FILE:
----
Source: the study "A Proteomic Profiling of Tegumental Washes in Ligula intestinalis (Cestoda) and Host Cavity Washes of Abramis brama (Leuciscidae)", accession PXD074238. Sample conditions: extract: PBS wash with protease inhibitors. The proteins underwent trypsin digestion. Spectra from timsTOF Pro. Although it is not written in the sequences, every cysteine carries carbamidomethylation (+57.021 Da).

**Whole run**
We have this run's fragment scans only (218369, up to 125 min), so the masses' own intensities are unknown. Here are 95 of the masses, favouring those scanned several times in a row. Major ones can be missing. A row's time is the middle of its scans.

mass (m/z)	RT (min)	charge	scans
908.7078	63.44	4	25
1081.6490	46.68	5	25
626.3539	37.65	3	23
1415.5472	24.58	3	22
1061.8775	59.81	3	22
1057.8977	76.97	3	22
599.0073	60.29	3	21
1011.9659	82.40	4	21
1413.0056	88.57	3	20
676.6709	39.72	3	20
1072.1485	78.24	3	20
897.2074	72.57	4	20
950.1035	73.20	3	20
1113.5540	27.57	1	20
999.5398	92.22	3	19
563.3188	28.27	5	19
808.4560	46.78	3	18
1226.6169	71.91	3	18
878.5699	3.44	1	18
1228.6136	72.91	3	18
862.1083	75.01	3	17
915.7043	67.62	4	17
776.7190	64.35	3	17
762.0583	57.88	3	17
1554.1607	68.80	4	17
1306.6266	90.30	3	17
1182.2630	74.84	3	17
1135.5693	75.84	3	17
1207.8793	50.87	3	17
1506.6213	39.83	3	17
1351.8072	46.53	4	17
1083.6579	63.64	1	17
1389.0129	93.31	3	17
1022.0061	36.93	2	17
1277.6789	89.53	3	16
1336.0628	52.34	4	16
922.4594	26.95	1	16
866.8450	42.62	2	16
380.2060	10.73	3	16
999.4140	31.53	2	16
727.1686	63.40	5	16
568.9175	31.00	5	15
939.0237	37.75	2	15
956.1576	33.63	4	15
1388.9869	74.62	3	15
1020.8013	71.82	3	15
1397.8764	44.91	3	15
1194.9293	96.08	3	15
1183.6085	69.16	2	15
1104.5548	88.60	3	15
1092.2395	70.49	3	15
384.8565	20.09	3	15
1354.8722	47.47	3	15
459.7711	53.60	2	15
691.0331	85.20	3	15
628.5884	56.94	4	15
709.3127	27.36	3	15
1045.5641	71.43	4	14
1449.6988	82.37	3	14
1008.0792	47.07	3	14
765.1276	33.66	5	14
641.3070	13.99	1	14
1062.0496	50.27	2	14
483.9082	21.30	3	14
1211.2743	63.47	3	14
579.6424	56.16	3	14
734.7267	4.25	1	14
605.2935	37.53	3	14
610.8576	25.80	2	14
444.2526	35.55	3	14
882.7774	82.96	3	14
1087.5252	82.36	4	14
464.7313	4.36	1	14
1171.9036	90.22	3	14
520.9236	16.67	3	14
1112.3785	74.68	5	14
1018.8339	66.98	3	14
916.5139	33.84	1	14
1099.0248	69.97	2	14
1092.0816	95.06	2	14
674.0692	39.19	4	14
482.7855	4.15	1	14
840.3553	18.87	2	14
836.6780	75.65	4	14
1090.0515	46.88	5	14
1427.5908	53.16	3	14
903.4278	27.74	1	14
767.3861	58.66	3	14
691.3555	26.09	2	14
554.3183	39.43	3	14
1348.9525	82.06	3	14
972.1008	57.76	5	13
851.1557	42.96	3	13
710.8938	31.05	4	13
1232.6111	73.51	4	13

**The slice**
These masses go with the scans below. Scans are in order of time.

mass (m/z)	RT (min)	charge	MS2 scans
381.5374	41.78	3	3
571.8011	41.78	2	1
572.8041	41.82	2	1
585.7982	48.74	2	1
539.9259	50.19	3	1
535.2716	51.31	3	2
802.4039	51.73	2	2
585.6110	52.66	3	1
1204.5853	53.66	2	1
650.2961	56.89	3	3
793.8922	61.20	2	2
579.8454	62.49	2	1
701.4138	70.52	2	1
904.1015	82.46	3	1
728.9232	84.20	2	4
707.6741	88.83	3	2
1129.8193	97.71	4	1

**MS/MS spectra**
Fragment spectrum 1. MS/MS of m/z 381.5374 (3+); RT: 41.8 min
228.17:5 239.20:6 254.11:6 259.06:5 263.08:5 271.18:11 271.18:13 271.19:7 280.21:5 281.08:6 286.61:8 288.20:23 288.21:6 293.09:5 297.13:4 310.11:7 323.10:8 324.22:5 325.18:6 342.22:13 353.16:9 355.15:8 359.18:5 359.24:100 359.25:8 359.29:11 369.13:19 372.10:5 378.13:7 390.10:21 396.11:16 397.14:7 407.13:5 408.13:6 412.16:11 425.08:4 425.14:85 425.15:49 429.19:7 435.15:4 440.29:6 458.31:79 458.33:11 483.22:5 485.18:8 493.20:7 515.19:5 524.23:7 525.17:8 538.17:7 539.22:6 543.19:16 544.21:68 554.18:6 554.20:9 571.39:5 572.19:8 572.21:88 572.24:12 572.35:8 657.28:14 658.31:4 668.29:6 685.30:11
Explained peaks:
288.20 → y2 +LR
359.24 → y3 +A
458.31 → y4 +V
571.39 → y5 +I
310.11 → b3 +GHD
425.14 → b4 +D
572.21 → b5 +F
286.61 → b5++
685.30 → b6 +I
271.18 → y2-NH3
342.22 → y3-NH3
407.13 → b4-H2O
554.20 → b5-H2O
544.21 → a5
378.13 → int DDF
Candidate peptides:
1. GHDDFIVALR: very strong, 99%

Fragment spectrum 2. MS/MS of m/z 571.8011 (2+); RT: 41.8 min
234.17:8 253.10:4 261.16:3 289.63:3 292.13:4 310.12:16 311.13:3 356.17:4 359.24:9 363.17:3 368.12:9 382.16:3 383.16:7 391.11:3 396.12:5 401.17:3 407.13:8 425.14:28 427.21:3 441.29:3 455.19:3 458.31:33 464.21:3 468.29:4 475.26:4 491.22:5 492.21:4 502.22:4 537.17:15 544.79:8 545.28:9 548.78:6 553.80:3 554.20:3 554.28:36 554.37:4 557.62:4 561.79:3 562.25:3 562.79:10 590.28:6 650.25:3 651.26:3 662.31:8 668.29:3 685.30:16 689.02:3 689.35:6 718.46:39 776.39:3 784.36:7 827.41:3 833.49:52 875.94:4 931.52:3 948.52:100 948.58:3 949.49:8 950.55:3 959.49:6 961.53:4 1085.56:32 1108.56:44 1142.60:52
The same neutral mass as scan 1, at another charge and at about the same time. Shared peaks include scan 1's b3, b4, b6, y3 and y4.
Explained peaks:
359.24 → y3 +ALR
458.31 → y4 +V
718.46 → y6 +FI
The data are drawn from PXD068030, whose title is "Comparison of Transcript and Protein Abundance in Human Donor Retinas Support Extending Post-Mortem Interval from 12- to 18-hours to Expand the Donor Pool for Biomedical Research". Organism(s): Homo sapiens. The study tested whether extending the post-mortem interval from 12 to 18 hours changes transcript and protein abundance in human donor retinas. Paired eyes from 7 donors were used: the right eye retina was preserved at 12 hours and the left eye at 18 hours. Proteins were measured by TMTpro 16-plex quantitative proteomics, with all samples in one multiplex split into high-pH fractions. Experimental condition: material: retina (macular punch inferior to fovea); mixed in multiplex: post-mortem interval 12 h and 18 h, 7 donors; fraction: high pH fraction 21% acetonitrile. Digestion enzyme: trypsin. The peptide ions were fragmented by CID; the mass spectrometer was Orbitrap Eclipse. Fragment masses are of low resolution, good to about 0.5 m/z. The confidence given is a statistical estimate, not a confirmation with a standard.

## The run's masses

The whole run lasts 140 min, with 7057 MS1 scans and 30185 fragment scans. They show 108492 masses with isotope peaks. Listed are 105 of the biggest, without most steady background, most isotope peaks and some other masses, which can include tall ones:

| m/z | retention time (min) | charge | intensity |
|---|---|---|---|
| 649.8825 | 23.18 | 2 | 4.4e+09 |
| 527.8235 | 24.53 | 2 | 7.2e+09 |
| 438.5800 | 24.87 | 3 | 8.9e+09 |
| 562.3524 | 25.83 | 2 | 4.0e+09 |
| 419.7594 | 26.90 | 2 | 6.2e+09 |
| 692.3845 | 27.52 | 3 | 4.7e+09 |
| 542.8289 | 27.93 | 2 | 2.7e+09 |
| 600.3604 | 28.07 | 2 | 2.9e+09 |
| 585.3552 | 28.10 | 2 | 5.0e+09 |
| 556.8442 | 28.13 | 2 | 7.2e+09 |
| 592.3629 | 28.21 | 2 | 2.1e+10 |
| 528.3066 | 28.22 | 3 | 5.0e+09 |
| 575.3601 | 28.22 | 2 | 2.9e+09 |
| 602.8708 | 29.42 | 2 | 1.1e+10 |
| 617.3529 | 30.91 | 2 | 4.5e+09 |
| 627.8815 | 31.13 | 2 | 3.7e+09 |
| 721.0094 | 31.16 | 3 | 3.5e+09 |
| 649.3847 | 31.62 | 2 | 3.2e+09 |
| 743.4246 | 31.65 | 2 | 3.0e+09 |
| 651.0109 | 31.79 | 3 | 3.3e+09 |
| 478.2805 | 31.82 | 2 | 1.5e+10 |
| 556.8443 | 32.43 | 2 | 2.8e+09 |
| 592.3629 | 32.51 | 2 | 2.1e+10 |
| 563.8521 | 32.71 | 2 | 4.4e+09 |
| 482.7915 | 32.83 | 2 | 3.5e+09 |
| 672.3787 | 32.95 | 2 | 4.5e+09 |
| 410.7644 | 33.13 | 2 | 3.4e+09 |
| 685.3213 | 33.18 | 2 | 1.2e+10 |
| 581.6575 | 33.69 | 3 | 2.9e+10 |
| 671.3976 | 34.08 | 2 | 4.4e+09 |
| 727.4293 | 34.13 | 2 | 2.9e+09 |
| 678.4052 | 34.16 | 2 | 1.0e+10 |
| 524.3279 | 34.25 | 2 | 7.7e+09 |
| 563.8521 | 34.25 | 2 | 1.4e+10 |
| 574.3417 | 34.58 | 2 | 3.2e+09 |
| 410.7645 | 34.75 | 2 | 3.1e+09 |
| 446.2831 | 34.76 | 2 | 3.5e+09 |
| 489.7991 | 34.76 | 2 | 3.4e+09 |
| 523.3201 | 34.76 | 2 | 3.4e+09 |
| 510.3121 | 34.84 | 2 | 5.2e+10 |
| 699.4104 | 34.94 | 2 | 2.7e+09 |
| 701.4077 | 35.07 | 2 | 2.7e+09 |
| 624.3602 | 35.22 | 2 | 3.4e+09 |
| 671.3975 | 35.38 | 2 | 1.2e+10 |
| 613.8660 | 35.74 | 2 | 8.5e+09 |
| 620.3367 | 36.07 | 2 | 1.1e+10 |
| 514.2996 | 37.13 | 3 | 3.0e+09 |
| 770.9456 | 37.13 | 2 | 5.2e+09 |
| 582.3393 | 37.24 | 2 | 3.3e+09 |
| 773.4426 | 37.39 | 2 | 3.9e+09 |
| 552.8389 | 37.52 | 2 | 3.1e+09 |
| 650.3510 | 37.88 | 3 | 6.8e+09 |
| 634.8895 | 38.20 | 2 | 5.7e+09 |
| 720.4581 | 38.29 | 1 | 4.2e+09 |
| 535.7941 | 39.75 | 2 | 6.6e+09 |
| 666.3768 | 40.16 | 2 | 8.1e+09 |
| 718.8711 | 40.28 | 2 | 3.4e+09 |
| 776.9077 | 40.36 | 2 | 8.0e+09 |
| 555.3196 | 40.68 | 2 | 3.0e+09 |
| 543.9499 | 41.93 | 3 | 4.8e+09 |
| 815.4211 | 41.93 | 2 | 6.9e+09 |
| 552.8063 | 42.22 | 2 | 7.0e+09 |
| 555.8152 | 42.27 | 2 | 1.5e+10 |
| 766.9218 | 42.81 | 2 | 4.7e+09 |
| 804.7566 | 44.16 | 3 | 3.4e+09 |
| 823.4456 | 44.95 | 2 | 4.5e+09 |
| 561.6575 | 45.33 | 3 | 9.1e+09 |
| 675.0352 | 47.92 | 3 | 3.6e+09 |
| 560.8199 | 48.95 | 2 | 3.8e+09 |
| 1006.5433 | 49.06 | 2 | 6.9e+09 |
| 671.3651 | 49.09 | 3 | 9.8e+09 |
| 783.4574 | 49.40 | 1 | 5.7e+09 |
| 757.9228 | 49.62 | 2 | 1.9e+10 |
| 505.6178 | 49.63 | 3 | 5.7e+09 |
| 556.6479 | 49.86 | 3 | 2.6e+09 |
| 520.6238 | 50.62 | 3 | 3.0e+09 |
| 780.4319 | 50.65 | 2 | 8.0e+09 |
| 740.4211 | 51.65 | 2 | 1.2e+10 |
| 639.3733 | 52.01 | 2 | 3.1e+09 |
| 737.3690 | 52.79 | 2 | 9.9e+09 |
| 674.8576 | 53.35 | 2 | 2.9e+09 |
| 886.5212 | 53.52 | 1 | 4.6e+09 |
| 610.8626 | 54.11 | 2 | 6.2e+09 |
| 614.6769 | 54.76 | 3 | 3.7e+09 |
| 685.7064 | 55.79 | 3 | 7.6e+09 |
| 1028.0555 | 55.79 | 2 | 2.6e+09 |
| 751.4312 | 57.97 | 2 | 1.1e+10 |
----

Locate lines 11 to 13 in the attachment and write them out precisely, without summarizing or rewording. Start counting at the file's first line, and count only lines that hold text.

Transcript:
599.0073	60.29	3	21
1011.9659	82.40	4	21
1413.0056	88.57	3	20